I never really thought about it. In fact, I take each day as it comes. I try not to look back and get caught up in a “woulda shoulda coulda” mentality. Instead, I focus on the future and what I can do to improve my agency and myself. Every profession has its challenges: it’s all in how you handle them, and if I don’t think I did a bang up job the first time, I try to look at where I made mistakes and try to correct them the next time. Every day is an opportunity to do better–so that’s what I aspire to do.
With COVID-19 dominating news feeds, it’s more important than ever before to keep our attention on movements like #MeToo and the fight for gender equality. The music industry, like many male-dominated fields, is rife with stories of harassment and assault. And the disconcerting trend we see over and over in cases of sexual assault pops up in the music industry, too: the silence of women scared that speaking up will mean losing their careers.
Academy Award-nominated filmmakers Amy Ziering and Kirby Dick seek to break this mold in On the Record, an intense and poignant account of one woman’s fight to tell her story. Drew Dixon, formerly a music executive at Def Jam Recordings and Arista Records, is one of the first women of color to speak up publicly about sexual assault at the hands of a prominent industry giant. On the Record tells her story, and those of several other women alleging sexual assault, harassment, or rape by music mogul Russell Simmons.
Kiersten Marek, editor and publisher of Philanthropy Women, opened up today’s webinar, “Funding to End Violence Against Women of Color,” with a welcome to the speakers and audience.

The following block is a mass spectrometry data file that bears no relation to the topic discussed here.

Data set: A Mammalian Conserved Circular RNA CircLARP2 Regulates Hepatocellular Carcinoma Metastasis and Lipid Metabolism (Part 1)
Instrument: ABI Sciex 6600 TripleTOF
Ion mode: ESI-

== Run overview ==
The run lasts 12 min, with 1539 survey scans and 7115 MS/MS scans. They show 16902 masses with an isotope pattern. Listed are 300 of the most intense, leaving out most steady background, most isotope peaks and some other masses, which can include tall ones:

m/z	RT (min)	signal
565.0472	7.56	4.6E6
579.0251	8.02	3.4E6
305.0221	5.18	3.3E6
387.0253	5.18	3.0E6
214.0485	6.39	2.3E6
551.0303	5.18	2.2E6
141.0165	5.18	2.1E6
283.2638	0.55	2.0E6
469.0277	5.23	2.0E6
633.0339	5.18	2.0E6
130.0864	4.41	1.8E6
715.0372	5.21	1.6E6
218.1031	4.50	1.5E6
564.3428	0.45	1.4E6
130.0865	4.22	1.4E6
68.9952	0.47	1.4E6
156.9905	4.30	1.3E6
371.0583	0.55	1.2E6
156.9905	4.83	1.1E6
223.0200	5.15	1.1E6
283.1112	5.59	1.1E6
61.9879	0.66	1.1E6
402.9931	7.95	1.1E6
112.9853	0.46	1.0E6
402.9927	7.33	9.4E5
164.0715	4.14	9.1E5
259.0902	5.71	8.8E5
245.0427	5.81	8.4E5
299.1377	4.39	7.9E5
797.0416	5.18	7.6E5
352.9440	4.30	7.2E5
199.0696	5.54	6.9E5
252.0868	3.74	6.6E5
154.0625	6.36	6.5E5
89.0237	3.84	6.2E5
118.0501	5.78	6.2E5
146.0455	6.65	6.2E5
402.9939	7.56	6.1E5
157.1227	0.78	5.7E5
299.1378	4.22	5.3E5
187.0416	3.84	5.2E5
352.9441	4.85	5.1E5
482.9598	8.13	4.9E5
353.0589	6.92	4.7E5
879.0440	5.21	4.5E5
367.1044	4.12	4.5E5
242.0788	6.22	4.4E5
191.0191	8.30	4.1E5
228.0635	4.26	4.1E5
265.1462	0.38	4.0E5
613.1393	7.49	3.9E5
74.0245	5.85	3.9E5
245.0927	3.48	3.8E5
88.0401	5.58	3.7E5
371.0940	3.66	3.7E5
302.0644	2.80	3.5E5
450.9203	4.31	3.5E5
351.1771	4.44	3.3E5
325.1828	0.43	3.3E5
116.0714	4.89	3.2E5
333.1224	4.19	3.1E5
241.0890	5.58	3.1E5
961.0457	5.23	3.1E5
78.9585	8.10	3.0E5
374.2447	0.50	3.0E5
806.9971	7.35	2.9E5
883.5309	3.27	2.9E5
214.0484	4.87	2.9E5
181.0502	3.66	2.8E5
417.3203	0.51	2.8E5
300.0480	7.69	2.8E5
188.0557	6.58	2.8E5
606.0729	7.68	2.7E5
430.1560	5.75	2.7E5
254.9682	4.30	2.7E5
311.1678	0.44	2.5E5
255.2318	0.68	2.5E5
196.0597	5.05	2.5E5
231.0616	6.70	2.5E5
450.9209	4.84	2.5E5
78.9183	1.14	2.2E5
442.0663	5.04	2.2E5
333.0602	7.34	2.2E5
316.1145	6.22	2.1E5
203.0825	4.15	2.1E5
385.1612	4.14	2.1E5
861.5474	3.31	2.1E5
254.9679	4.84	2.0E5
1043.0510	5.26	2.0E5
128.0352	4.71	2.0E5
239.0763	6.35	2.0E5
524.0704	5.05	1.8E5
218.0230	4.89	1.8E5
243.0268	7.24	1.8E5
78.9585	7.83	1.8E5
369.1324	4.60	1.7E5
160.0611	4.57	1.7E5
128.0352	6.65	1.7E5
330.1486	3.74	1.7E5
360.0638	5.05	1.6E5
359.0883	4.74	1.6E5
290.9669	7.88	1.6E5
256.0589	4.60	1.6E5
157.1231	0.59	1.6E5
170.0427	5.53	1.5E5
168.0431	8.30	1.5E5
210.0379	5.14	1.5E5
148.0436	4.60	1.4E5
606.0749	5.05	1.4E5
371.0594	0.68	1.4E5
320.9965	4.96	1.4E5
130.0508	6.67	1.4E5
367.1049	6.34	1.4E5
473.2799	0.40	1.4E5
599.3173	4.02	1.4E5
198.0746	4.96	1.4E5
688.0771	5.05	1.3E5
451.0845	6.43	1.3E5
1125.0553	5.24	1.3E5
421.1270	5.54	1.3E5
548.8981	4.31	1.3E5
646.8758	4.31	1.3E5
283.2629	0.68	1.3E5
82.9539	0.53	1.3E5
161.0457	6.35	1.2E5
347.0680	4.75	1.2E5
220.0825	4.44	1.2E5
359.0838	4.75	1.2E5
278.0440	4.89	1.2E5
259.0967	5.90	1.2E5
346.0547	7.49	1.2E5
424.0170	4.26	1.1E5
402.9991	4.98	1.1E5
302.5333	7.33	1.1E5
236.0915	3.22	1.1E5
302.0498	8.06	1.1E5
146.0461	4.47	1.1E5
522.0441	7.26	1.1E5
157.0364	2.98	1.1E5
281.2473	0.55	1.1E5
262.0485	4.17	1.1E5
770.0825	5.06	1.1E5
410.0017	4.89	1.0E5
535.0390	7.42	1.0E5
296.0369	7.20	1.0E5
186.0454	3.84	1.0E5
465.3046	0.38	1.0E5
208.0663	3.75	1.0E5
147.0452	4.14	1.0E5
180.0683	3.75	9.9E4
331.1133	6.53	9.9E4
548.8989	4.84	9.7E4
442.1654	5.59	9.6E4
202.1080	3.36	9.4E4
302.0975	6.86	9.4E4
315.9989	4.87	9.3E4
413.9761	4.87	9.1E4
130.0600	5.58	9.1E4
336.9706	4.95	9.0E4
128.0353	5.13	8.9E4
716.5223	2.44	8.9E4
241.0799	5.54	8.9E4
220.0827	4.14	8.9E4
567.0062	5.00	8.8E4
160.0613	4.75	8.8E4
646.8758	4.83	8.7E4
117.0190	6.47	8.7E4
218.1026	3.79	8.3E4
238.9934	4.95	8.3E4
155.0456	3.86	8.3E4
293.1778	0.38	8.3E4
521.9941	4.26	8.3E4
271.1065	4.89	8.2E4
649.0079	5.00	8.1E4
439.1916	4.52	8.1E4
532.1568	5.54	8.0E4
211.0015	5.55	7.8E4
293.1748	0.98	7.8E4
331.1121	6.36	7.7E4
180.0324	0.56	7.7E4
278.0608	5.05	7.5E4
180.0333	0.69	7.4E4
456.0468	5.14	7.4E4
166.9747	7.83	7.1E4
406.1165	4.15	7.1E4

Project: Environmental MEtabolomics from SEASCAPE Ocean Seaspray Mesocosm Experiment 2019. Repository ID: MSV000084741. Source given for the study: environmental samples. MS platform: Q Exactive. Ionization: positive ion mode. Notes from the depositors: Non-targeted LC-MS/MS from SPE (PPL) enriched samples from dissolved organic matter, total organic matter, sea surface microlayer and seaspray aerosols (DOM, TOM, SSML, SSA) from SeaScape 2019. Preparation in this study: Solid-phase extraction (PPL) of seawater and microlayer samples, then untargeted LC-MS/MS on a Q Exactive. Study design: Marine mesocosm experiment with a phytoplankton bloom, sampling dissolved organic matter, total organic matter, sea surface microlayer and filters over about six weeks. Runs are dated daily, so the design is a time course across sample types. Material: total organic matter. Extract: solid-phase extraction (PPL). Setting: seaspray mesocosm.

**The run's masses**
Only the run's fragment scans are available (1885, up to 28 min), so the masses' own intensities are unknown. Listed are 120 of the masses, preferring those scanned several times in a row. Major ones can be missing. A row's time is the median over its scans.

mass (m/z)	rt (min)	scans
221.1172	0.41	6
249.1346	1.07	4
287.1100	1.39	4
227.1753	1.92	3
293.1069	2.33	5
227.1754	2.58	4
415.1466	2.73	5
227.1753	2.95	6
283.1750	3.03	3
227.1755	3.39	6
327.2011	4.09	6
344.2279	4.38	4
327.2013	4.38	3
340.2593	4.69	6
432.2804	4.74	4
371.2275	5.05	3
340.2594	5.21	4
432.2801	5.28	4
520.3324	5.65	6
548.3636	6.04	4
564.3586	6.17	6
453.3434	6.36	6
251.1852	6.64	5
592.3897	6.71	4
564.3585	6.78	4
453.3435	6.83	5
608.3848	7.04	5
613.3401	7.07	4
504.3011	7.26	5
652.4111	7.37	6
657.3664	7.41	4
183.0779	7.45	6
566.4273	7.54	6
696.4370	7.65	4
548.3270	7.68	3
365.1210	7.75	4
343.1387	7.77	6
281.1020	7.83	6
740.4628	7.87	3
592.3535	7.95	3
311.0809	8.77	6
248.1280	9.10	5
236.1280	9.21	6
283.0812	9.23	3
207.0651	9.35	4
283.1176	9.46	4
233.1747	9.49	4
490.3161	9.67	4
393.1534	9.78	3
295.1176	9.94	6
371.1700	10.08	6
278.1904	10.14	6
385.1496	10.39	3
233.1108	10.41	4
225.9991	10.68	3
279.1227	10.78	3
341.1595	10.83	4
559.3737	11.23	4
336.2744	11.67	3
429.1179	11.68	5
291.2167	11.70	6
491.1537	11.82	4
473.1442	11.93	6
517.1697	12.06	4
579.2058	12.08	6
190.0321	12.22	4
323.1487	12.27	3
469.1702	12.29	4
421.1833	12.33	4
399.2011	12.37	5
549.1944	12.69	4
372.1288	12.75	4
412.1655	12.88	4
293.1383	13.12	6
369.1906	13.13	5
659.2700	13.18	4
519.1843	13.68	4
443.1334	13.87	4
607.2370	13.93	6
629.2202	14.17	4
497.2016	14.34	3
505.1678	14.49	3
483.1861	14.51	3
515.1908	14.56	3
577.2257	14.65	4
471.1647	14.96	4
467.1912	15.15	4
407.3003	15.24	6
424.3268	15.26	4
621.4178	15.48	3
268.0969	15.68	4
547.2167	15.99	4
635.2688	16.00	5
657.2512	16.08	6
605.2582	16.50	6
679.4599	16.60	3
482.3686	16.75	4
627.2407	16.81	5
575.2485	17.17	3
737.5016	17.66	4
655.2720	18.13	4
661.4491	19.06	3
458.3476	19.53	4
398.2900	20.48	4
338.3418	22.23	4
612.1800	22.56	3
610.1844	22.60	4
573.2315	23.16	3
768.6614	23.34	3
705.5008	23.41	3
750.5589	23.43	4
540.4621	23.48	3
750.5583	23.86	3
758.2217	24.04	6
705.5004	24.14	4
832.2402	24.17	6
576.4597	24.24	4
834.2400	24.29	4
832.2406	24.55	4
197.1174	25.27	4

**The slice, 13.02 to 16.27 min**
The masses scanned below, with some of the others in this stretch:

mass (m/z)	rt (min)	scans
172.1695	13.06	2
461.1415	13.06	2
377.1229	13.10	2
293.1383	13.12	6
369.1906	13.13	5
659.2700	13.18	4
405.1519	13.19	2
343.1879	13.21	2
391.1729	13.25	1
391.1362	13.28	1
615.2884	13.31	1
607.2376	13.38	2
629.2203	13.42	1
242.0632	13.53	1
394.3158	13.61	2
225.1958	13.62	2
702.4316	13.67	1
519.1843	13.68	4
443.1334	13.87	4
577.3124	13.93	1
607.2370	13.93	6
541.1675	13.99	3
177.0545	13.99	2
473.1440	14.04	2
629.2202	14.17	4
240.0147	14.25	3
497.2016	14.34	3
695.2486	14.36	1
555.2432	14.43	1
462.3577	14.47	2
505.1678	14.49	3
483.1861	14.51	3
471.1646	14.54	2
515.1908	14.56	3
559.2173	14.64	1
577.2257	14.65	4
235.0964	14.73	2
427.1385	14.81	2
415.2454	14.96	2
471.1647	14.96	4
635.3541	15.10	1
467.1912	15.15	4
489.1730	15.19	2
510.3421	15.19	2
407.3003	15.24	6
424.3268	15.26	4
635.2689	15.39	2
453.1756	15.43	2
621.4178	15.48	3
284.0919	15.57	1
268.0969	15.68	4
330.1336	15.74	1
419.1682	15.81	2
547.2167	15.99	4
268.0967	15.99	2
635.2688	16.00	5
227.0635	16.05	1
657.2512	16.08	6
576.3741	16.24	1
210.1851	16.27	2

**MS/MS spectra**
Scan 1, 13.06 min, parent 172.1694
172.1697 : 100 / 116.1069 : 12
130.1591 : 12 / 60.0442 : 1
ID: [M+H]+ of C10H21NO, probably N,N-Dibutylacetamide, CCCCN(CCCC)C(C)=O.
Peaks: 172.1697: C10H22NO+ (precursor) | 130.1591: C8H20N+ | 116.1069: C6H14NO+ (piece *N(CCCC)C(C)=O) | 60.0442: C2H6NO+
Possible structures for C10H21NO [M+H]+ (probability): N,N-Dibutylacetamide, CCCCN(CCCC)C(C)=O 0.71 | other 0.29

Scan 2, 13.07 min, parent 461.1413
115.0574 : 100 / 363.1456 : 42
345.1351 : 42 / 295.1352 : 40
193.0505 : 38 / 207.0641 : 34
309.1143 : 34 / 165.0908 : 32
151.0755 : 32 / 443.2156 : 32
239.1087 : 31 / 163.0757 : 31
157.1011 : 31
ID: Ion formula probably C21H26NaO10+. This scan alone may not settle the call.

She introduced the webinar with a discussion on the idea behind Philanthropy Women. Partially inspired by NoVo Foundation’s bold commitment of $90 million in funding for women and girls of color in 2016, Philanthropy Women launched in January of 2017 to cover this kind of intersectional feminist giving approach and others like it. However, with NoVo’s recent shuttering of programs for women and girls of color, the funding landscape for addressing domestic violence against women of color is facing some big changes.
SEATTLE, June 11, 2020 – Today the Bill & Melinda Gates Foundation named Anita Zaidi, currently director, Vaccine Development & Surveillance (VD&S) and Enteric & Diarrheal Diseases (EDD), as the first president of Gender Equality. In this new role, Anita will oversee a division comprised of the foundation’s Gender Equality program team and Gender Program Advocacy and Communications team.
Zaidi will also take on responsibility for the foundation’s broader gender integration agenda, working with and across all program teams to ensure gender is being incorporated in a smart, thoughtful way to increase impact. Anita will report directly to CEO Mark Suzman and will join the Executive Leadership Team (ELT). She will assume her new role effective November 2, 2020.